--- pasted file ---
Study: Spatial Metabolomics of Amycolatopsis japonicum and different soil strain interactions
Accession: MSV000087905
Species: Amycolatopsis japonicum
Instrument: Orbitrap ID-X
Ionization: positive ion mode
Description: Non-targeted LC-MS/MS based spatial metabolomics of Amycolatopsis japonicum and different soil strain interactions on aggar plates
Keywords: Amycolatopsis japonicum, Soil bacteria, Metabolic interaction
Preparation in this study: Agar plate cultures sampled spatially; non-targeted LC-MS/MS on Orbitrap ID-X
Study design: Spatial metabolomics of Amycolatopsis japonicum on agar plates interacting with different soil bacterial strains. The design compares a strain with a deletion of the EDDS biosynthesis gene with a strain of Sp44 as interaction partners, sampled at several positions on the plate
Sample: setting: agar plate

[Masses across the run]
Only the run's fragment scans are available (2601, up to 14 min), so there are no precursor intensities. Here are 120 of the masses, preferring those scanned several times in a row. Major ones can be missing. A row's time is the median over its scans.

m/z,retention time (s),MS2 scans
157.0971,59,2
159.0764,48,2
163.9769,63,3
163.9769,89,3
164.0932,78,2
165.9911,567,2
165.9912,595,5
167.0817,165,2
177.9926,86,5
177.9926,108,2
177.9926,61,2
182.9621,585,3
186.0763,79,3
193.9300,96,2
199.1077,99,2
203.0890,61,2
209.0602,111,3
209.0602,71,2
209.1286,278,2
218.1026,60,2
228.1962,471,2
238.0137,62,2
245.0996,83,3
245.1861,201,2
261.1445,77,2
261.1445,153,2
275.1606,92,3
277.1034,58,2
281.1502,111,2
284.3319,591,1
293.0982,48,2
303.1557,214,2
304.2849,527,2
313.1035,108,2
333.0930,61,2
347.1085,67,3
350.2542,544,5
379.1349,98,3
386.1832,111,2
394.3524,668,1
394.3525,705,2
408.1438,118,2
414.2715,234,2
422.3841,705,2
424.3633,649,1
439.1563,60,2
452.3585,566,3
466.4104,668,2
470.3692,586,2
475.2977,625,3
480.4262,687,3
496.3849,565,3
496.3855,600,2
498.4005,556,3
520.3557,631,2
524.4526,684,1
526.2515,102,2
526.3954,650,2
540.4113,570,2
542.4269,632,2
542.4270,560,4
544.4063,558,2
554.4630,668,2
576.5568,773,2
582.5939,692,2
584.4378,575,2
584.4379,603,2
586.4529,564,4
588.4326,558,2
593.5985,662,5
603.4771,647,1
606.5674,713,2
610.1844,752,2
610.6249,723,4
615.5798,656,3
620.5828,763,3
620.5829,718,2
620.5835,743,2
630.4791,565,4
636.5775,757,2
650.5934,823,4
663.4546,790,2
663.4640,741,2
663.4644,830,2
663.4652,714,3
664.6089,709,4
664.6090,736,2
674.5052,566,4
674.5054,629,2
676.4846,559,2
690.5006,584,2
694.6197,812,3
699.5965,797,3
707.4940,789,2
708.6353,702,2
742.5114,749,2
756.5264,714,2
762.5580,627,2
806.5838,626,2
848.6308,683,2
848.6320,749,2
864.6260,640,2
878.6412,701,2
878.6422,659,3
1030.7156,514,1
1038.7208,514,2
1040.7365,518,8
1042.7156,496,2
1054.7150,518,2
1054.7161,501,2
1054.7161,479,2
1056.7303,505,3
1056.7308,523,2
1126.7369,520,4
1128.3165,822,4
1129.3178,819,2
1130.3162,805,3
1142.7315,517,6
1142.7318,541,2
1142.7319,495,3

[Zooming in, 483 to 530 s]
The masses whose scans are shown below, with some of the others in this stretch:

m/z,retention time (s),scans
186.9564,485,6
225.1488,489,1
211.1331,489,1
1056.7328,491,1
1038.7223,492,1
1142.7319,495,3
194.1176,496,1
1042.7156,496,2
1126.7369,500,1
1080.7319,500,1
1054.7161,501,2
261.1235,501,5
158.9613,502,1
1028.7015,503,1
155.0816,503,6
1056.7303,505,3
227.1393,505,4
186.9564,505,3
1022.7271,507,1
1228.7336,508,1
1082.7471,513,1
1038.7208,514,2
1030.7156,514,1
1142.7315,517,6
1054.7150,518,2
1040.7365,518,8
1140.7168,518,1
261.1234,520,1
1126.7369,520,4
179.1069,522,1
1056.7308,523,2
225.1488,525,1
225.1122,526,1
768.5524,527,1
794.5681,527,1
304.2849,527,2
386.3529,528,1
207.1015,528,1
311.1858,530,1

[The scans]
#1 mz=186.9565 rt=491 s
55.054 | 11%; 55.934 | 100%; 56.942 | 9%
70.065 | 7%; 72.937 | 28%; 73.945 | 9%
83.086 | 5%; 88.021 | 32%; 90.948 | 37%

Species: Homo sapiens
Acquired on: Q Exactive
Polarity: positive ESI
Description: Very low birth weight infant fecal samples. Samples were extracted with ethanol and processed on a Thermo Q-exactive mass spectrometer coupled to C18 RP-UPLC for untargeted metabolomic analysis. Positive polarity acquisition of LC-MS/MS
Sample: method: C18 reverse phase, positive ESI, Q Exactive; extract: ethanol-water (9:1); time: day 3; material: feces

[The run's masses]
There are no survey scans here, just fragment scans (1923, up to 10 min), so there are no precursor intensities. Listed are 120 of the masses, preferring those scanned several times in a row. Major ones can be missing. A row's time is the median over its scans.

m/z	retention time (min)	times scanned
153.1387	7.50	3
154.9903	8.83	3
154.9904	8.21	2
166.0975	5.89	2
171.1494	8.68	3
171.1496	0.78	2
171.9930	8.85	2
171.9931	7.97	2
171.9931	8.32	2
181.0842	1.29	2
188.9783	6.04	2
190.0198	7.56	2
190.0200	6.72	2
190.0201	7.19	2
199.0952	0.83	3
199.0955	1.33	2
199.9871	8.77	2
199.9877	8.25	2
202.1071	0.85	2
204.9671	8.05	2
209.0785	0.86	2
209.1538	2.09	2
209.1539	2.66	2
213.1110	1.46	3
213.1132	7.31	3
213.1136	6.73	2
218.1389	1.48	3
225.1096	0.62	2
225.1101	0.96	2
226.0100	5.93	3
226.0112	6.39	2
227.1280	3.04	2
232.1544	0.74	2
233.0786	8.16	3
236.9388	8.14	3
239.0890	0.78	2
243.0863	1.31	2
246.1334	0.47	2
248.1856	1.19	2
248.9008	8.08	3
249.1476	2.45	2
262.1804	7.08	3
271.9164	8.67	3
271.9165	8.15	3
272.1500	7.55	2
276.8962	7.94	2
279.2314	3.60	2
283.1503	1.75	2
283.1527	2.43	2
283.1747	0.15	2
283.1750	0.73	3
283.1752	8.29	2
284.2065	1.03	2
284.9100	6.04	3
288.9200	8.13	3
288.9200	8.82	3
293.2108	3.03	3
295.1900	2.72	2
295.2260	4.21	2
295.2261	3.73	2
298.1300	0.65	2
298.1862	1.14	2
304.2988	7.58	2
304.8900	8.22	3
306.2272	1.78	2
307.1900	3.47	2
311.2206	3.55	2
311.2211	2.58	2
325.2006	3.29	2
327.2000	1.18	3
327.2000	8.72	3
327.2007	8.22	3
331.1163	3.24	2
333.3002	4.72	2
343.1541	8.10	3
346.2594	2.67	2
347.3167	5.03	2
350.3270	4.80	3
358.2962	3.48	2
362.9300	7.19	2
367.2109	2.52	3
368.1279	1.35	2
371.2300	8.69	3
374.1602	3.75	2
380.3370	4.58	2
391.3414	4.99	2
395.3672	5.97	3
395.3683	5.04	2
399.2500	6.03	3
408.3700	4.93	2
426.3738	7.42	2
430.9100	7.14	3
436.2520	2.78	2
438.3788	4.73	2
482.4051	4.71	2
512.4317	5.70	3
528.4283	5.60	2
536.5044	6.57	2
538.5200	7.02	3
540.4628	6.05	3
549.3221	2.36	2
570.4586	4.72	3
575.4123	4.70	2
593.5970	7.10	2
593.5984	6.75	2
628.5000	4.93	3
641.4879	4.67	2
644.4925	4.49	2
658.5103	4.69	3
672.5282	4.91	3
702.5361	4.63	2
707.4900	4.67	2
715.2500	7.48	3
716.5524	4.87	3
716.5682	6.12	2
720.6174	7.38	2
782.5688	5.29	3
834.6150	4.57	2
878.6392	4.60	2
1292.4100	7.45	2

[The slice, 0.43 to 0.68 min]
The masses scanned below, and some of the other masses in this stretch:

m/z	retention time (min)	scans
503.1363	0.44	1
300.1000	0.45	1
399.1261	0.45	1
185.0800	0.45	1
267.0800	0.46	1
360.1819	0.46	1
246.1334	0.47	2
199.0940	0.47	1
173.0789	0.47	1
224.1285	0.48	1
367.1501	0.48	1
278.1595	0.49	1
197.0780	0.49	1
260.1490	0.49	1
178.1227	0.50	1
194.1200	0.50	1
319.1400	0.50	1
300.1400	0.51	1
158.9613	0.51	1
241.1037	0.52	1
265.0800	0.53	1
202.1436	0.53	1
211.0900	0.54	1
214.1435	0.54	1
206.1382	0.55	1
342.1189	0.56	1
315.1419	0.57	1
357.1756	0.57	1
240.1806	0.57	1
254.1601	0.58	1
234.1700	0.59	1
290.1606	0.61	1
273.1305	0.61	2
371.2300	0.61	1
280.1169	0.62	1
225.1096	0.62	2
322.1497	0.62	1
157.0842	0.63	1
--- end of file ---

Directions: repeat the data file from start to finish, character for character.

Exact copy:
Study: Spatial Metabolomics of Amycolatopsis japonicum and different soil strain interactions
Accession: MSV000087905
Species: Amycolatopsis japonicum
Instrument: Orbitrap ID-X
Ionization: positive ion mode
Description: Non-targeted LC-MS/MS based spatial metabolomics of Amycolatopsis japonicum and different soil strain interactions on aggar plates
Keywords: Amycolatopsis japonicum, Soil bacteria, Metabolic interaction
Preparation in this study: Agar plate cultures sampled spatially; non-targeted LC-MS/MS on Orbitrap ID-X
Study design: Spatial metabolomics of Amycolatopsis japonicum on agar plates interacting with different soil bacterial strains. The design compares a strain with a deletion of the EDDS biosynthesis gene with a strain of Sp44 as interaction partners, sampled at several positions on the plate
Sample: setting: agar plate

[Masses across the run]
Only the run's fragment scans are available (2601, up to 14 min), so there are no precursor intensities. Here are 120 of the masses, preferring those scanned several times in a row. Major ones can be missing. A row's time is the median over its scans.

m/z,retention time (s),MS2 scans
157.0971,59,2
159.0764,48,2
163.9769,63,3
163.9769,89,3
164.0932,78,2
165.9911,567,2
165.9912,595,5
167.0817,165,2
177.9926,86,5
177.9926,108,2
177.9926,61,2
182.9621,585,3
186.0763,79,3
193.9300,96,2
199.1077,99,2
203.0890,61,2
209.0602,111,3
209.0602,71,2
209.1286,278,2
218.1026,60,2
228.1962,471,2
238.0137,62,2
245.0996,83,3
245.1861,201,2
261.1445,77,2
261.1445,153,2
275.1606,92,3
277.1034,58,2
281.1502,111,2
284.3319,591,1
293.0982,48,2
303.1557,214,2
304.2849,527,2
313.1035,108,2
333.0930,61,2
347.1085,67,3
350.2542,544,5
379.1349,98,3
386.1832,111,2
394.3524,668,1
394.3525,705,2
408.1438,118,2
414.2715,234,2
422.3841,705,2
424.3633,649,1
439.1563,60,2
452.3585,566,3
466.4104,668,2
470.3692,586,2
475.2977,625,3
480.4262,687,3
496.3849,565,3
496.3855,600,2
498.4005,556,3
520.3557,631,2
524.4526,684,1
526.2515,102,2
526.3954,650,2
540.4113,570,2
542.4269,632,2
542.4270,560,4
544.4063,558,2
554.4630,668,2
576.5568,773,2
582.5939,692,2
584.4378,575,2
584.4379,603,2
586.4529,564,4
588.4326,558,2
593.5985,662,5
603.4771,647,1
606.5674,713,2
610.1844,752,2
610.6249,723,4
615.5798,656,3
620.5828,763,3
620.5829,718,2
620.5835,743,2
630.4791,565,4
636.5775,757,2
650.5934,823,4
663.4546,790,2
663.4640,741,2
663.4644,830,2
663.4652,714,3
664.6089,709,4
664.6090,736,2
674.5052,566,4
674.5054,629,2
676.4846,559,2
690.5006,584,2
694.6197,812,3
699.5965,797,3
707.4940,789,2
708.6353,702,2
742.5114,749,2
756.5264,714,2
762.5580,627,2
806.5838,626,2
848.6308,683,2
848.6320,749,2
864.6260,640,2
878.6412,701,2
878.6422,659,3
1030.7156,514,1
1038.7208,514,2
1040.7365,518,8
1042.7156,496,2
1054.7150,518,2
1054.7161,501,2
1054.7161,479,2
1056.7303,505,3
1056.7308,523,2
1126.7369,520,4
1128.3165,822,4
1129.3178,819,2
1130.3162,805,3
1142.7315,517,6
1142.7318,541,2
1142.7319,495,3

[Zooming in, 483 to 530 s]
The masses whose scans are shown below, with some of the others in this stretch:

m/z,retention time (s),scans
186.9564,485,6
225.1488,489,1
211.1331,489,1
1056.7328,491,1
1038.7223,492,1
1142.7319,495,3
194.1176,496,1
1042.7156,496,2
1126.7369,500,1
1080.7319,500,1
1054.7161,501,2
261.1235,501,5
158.9613,502,1
1028.7015,503,1
155.0816,503,6
1056.7303,505,3
227.1393,505,4
186.9564,505,3
1022.7271,507,1
1228.7336,508,1
1082.7471,513,1
1038.7208,514,2
1030.7156,514,1
1142.7315,517,6
1054.7150,518,2
1040.7365,518,8
1140.7168,518,1
261.1234,520,1
1126.7369,520,4
179.1069,522,1
1056.7308,523,2
225.1488,525,1
225.1122,526,1
768.5524,527,1
794.5681,527,1
304.2849,527,2
386.3529,528,1
207.1015,528,1
311.1858,530,1

[The scans]
#1 mz=186.9565 rt=491 s
55.054 | 11%; 55.934 | 100%; 56.942 | 9%
70.065 | 7%; 72.937 | 28%; 73.945 | 9%
83.086 | 5%; 88.021 | 32%; 90.948 | 37%

Species: Homo sapiens
Acquired on: Q Exactive
Polarity: positive ESI
Description: Very low birth weight infant fecal samples. Samples were extracted with ethanol and processed on a Thermo Q-exactive mass spectrometer coupled to C18 RP-UPLC for untargeted metabolomic analysis. Positive polarity acquisition of LC-MS/MS
Sample: method: C18 reverse phase, positive ESI, Q Exactive; extract: ethanol-water (9:1); time: day 3; material: feces

[The run's masses]
There are no survey scans here, just fragment scans (1923, up to 10 min), so there are no precursor intensities. Listed are 120 of the masses, preferring those scanned several times in a row. Major ones can be missing. A row's time is the median over its scans.

m/z	retention time (min)	times scanned
153.1387	7.50	3
154.9903	8.83	3
154.9904	8.21	2
166.0975	5.89	2
171.1494	8.68	3
171.1496	0.78	2
171.9930	8.85	2
171.9931	7.97	2
171.9931	8.32	2
181.0842	1.29	2
188.9783	6.04	2
190.0198	7.56	2
190.0200	6.72	2
190.0201	7.19	2
199.0952	0.83	3
199.0955	1.33	2
199.9871	8.77	2
199.9877	8.25	2
202.1071	0.85	2
204.9671	8.05	2
209.0785	0.86	2
209.1538	2.09	2
209.1539	2.66	2
213.1110	1.46	3
213.1132	7.31	3
213.1136	6.73	2
218.1389	1.48	3
225.1096	0.62	2
225.1101	0.96	2
226.0100	5.93	3
226.0112	6.39	2
227.1280	3.04	2
232.1544	0.74	2
233.0786	8.16	3
236.9388	8.14	3
239.0890	0.78	2
243.0863	1.31	2
246.1334	0.47	2
248.1856	1.19	2
248.9008	8.08	3
249.1476	2.45	2
262.1804	7.08	3
271.9164	8.67	3
271.9165	8.15	3
272.1500	7.55	2
276.8962	7.94	2
279.2314	3.60	2
283.1503	1.75	2
283.1527	2.43	2
283.1747	0.15	2
283.1750	0.73	3
283.1752	8.29	2
284.2065	1.03	2
284.9100	6.04	3
288.9200	8.13	3
288.9200	8.82	3
293.2108	3.03	3
295.1900	2.72	2
295.2260	4.21	2
295.2261	3.73	2
298.1300	0.65	2
298.1862	1.14	2
304.2988	7.58	2
304.8900	8.22	3
306.2272	1.78	2
307.1900	3.47	2
311.2206	3.55	2
311.2211	2.58	2
325.2006	3.29	2
327.2000	1.18	3
327.2000	8.72	3
327.2007	8.22	3
331.1163	3.24	2
333.3002	4.72	2
343.1541	8.10	3
346.2594	2.67	2
347.3167	5.03	2
350.3270	4.80	3
358.2962	3.48	2
362.9300	7.19	2
367.2109	2.52	3
368.1279	1.35	2
371.2300	8.69	3
374.1602	3.75	2
380.3370	4.58	2
391.3414	4.99	2
395.3672	5.97	3
395.3683	5.04	2
399.2500	6.03	3
408.3700	4.93	2
426.3738	7.42	2
430.9100	7.14	3
436.2520	2.78	2
438.3788	4.73	2
482.4051	4.71	2
512.4317	5.70	3
528.4283	5.60	2
536.5044	6.57	2
538.5200	7.02	3
540.4628	6.05	3
549.3221	2.36	2
570.4586	4.72	3
575.4123	4.70	2
593.5970	7.10	2
593.5984	6.75	2
628.5000	4.93	3
641.4879	4.67	2
644.4925	4.49	2
658.5103	4.69	3
672.5282	4.91	3
702.5361	4.63	2
707.4900	4.67	2
715.2500	7.48	3
716.5524	4.87	3
716.5682	6.12	2
720.6174	7.38	2
782.5688	5.29	3
834.6150	4.57	2
878.6392	4.60	2
1292.4100	7.45	2

[The slice, 0.43 to 0.68 min]
The masses scanned below, and some of the other masses in this stretch:

m/z	retention time (min)	scans
503.1363	0.44	1
300.1000	0.45	1
399.1261	0.45	1
185.0800	0.45	1
267.0800	0.46	1
360.1819	0.46	1
246.1334	0.47	2
199.0940	0.47	1
173.0789	0.47	1
224.1285	0.48	1
367.1501	0.48	1
278.1595	0.49	1
197.0780	0.49	1
260.1490	0.49	1
178.1227	0.50	1
194.1200	0.50	1
319.1400	0.50	1
300.1400	0.51	1
158.9613	0.51	1
241.1037	0.52	1
265.0800	0.53	1
202.1436	0.53	1
211.0900	0.54	1
214.1435	0.54	1
206.1382	0.55	1
342.1189	0.56	1
315.1419	0.57	1
357.1756	0.57	1
240.1806	0.57	1
254.1601	0.58	1
234.1700	0.59	1
290.1606	0.61	1
273.1305	0.61	2
371.2300	0.61	1
280.1169	0.62	1
225.1096	0.62	2
322.1497	0.62	1
157.0842	0.63	1